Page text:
“The bit they fail to get as yet is that those circulation changes alter global cloudiness to alter the amount of solar energy able to enter the oceans which skews ENSO towards El Nino or La Nina for an effect on global tropospheric temperatures until the solar changes fade away again.”

    1.What variable changes in solar output.
    2. What circulation change does it create.
    3. How is cloudiness altered
    4. What is the change in input to the oceans
    5. under what cases does it sku to El nino and what cases la Nina

    You must put numbers on this to verify or falsify. Suggesting what data to look at PRIOR to the solar changes would be a real test. And the sun is cooperating as the next 5 years should be interesting.

    in fact its a perfect time for folks who think the sun dunnit to propose testable theories.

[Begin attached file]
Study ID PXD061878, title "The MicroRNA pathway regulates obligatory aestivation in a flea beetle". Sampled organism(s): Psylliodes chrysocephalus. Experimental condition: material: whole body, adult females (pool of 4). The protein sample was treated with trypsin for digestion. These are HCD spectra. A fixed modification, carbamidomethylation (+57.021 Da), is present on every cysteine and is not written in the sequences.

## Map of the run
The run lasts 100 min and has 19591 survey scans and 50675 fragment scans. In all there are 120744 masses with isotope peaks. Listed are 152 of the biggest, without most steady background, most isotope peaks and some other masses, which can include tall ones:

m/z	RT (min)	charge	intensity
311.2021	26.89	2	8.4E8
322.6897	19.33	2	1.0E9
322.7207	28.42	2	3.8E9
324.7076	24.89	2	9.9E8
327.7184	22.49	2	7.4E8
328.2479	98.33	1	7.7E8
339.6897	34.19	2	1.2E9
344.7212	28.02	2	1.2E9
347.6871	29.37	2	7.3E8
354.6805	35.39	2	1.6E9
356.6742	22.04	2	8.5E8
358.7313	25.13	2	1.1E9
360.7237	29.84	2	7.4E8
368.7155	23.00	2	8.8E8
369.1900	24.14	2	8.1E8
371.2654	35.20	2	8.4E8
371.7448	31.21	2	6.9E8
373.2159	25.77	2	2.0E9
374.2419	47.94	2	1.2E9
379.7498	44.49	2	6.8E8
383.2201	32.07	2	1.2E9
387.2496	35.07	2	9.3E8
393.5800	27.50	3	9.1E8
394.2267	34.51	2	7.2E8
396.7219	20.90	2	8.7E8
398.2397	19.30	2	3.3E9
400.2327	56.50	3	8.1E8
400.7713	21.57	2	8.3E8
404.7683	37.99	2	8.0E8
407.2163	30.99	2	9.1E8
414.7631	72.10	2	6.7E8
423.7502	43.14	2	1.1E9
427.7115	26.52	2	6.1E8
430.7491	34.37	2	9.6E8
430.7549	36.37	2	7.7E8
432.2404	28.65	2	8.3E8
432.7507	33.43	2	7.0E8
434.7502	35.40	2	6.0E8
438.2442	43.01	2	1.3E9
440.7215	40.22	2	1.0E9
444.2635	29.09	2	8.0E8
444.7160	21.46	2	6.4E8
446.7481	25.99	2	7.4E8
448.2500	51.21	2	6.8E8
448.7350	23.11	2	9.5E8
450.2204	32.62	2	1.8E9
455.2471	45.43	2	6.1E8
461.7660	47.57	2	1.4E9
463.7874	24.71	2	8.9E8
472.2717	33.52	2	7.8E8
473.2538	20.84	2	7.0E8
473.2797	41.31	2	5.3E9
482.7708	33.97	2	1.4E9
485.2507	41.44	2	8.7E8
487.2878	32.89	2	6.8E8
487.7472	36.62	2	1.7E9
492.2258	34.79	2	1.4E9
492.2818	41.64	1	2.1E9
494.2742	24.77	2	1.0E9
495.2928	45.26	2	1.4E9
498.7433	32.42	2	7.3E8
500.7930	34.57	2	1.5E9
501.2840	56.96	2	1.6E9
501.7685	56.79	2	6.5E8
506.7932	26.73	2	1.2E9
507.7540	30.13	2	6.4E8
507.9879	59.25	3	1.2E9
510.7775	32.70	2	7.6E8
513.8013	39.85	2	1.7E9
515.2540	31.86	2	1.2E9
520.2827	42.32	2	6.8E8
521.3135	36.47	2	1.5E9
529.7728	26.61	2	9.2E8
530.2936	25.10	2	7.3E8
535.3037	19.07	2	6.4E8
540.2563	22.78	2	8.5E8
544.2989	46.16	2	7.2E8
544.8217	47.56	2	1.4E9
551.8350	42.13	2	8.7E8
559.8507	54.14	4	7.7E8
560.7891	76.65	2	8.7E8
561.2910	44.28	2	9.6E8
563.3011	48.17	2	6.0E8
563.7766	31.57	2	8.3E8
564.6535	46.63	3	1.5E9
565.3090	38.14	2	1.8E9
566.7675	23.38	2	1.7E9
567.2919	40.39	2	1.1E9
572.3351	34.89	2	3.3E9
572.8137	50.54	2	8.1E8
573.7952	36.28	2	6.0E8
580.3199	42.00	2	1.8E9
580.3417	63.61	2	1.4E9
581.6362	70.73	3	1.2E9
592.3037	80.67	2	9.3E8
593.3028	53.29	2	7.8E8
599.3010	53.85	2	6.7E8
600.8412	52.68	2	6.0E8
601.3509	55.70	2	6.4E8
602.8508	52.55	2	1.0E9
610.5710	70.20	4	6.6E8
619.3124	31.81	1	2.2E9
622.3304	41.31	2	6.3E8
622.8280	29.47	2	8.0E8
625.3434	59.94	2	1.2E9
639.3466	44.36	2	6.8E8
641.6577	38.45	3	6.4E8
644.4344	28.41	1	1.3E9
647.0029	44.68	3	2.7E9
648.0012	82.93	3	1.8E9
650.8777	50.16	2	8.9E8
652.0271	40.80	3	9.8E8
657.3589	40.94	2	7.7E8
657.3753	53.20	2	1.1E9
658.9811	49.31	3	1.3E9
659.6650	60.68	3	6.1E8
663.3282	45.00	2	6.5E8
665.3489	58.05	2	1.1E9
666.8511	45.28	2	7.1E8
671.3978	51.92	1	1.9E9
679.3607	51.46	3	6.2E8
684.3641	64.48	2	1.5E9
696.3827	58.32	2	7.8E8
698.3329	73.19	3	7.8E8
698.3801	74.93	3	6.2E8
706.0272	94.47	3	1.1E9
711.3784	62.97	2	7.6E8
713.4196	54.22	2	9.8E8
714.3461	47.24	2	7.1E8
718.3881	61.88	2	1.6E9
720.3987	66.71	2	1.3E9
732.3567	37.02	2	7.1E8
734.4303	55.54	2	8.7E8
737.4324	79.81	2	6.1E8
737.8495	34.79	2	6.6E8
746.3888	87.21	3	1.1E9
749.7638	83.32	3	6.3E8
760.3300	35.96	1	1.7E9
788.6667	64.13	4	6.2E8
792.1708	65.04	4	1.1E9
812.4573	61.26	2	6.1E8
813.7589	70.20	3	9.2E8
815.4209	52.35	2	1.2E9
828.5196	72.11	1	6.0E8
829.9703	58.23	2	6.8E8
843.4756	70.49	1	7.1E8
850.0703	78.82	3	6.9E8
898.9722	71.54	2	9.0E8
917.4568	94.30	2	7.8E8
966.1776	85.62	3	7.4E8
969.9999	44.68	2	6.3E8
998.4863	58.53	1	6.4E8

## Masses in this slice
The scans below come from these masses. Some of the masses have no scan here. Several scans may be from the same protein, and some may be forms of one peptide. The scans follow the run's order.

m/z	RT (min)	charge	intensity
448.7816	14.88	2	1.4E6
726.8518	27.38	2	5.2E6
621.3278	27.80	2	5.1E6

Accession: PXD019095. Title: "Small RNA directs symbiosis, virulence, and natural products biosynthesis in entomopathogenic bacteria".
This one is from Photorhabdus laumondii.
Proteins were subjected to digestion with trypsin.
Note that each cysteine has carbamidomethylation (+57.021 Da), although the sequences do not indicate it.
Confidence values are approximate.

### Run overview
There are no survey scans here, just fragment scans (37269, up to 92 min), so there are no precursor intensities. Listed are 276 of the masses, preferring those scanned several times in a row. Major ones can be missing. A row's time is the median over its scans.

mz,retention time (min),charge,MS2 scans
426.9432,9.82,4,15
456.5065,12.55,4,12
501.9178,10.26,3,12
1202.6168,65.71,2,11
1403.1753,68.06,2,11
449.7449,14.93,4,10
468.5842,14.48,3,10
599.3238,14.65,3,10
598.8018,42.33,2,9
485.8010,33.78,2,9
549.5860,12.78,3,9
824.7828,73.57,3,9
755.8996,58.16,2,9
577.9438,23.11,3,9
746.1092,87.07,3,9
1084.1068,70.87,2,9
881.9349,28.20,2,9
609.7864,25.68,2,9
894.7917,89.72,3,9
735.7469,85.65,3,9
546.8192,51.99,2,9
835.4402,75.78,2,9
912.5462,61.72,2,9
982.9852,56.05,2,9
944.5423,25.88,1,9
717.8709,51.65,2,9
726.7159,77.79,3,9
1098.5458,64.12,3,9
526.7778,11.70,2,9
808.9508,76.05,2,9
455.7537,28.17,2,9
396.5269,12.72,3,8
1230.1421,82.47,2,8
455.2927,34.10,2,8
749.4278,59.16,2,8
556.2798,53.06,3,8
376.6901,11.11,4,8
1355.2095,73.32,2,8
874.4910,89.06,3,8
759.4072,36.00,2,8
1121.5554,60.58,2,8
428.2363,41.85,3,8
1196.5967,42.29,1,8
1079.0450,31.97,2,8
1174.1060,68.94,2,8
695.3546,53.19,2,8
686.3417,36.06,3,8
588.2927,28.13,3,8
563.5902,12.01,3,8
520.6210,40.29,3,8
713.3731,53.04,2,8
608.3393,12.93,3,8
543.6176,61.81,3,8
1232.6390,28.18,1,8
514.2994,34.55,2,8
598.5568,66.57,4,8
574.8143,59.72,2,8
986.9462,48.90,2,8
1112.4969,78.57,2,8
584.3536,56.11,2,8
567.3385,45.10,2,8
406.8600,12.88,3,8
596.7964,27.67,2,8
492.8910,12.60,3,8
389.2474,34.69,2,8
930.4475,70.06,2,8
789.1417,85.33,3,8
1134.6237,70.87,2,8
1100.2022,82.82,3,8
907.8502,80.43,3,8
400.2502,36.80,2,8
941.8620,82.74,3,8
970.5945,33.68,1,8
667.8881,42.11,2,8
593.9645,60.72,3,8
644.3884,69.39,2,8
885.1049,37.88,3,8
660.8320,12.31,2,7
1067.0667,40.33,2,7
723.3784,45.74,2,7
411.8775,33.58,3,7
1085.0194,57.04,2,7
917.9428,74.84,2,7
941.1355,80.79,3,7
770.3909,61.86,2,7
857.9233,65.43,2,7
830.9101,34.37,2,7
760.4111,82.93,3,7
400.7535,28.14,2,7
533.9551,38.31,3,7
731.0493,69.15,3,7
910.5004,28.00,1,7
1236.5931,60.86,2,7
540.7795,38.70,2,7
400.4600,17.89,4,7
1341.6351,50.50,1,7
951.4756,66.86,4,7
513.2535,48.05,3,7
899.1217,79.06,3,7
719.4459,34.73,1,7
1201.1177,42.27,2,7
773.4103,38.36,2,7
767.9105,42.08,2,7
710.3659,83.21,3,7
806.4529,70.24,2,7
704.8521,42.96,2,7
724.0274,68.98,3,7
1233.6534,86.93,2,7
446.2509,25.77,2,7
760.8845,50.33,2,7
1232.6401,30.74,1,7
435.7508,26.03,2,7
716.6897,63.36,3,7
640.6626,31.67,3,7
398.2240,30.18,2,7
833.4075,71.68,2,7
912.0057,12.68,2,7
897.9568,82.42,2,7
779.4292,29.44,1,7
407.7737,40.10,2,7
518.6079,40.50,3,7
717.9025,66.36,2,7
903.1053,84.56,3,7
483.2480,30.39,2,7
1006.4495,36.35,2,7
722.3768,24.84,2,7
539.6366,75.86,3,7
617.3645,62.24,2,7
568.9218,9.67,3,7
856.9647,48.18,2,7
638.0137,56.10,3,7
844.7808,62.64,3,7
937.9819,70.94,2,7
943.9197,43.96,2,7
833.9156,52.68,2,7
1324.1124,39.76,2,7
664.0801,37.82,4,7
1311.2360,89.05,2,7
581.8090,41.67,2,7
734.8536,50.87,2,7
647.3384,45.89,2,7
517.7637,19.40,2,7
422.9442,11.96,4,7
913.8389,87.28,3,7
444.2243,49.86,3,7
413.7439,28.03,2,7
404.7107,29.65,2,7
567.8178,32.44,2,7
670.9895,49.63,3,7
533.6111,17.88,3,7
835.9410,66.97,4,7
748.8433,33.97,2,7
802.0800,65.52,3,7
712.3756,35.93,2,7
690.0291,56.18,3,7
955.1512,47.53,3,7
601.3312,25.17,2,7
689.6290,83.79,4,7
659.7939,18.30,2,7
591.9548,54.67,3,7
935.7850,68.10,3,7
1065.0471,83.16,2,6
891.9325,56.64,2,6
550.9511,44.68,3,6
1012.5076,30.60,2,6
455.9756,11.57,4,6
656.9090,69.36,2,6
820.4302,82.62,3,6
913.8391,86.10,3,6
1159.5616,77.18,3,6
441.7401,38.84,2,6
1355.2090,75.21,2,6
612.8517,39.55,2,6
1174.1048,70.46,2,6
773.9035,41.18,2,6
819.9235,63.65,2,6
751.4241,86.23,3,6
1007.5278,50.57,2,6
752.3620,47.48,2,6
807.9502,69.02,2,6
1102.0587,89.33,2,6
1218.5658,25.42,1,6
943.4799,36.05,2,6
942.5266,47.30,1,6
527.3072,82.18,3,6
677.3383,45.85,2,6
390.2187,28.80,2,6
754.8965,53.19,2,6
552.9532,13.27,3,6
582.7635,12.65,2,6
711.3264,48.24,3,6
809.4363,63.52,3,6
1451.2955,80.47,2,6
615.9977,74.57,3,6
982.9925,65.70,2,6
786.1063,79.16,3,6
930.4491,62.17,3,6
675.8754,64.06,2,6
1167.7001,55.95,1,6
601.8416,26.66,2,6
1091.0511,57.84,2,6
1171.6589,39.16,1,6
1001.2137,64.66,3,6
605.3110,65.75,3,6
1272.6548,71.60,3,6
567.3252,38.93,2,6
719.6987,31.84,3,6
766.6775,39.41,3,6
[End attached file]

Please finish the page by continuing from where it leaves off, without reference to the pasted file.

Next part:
Looks like we are at a max or approaching one. So predict away? what will change in the climate? and will that change happen right away or be lagged. Not to hard a question.

  71. vukcevic says:
    January 9, 2013 at 2:01 pm
    Consequently, there is no such thing as the climate change !
    The correct statement would be: “there is no such thing as Vuk-’science’”

  72. “Suggesting what data to look at PRIOR to the solar changes would be a real test”

    Already done in my various articles and in exchanges with Leif on this very site.

    I’m just going to sit back and laugh :)

  73. I’ll help Steven Mosher out a bit :

    1.What variable changes in solar output ?
    Changes in the mix of particles and wavelengths so as to alter atmospheric chemistry especially as regards ozone thereby altering the vertical temperature profile of the atmosphere and interfering with the gradient of tropopause height between poles and equator.

    2. What circulation change does it create ?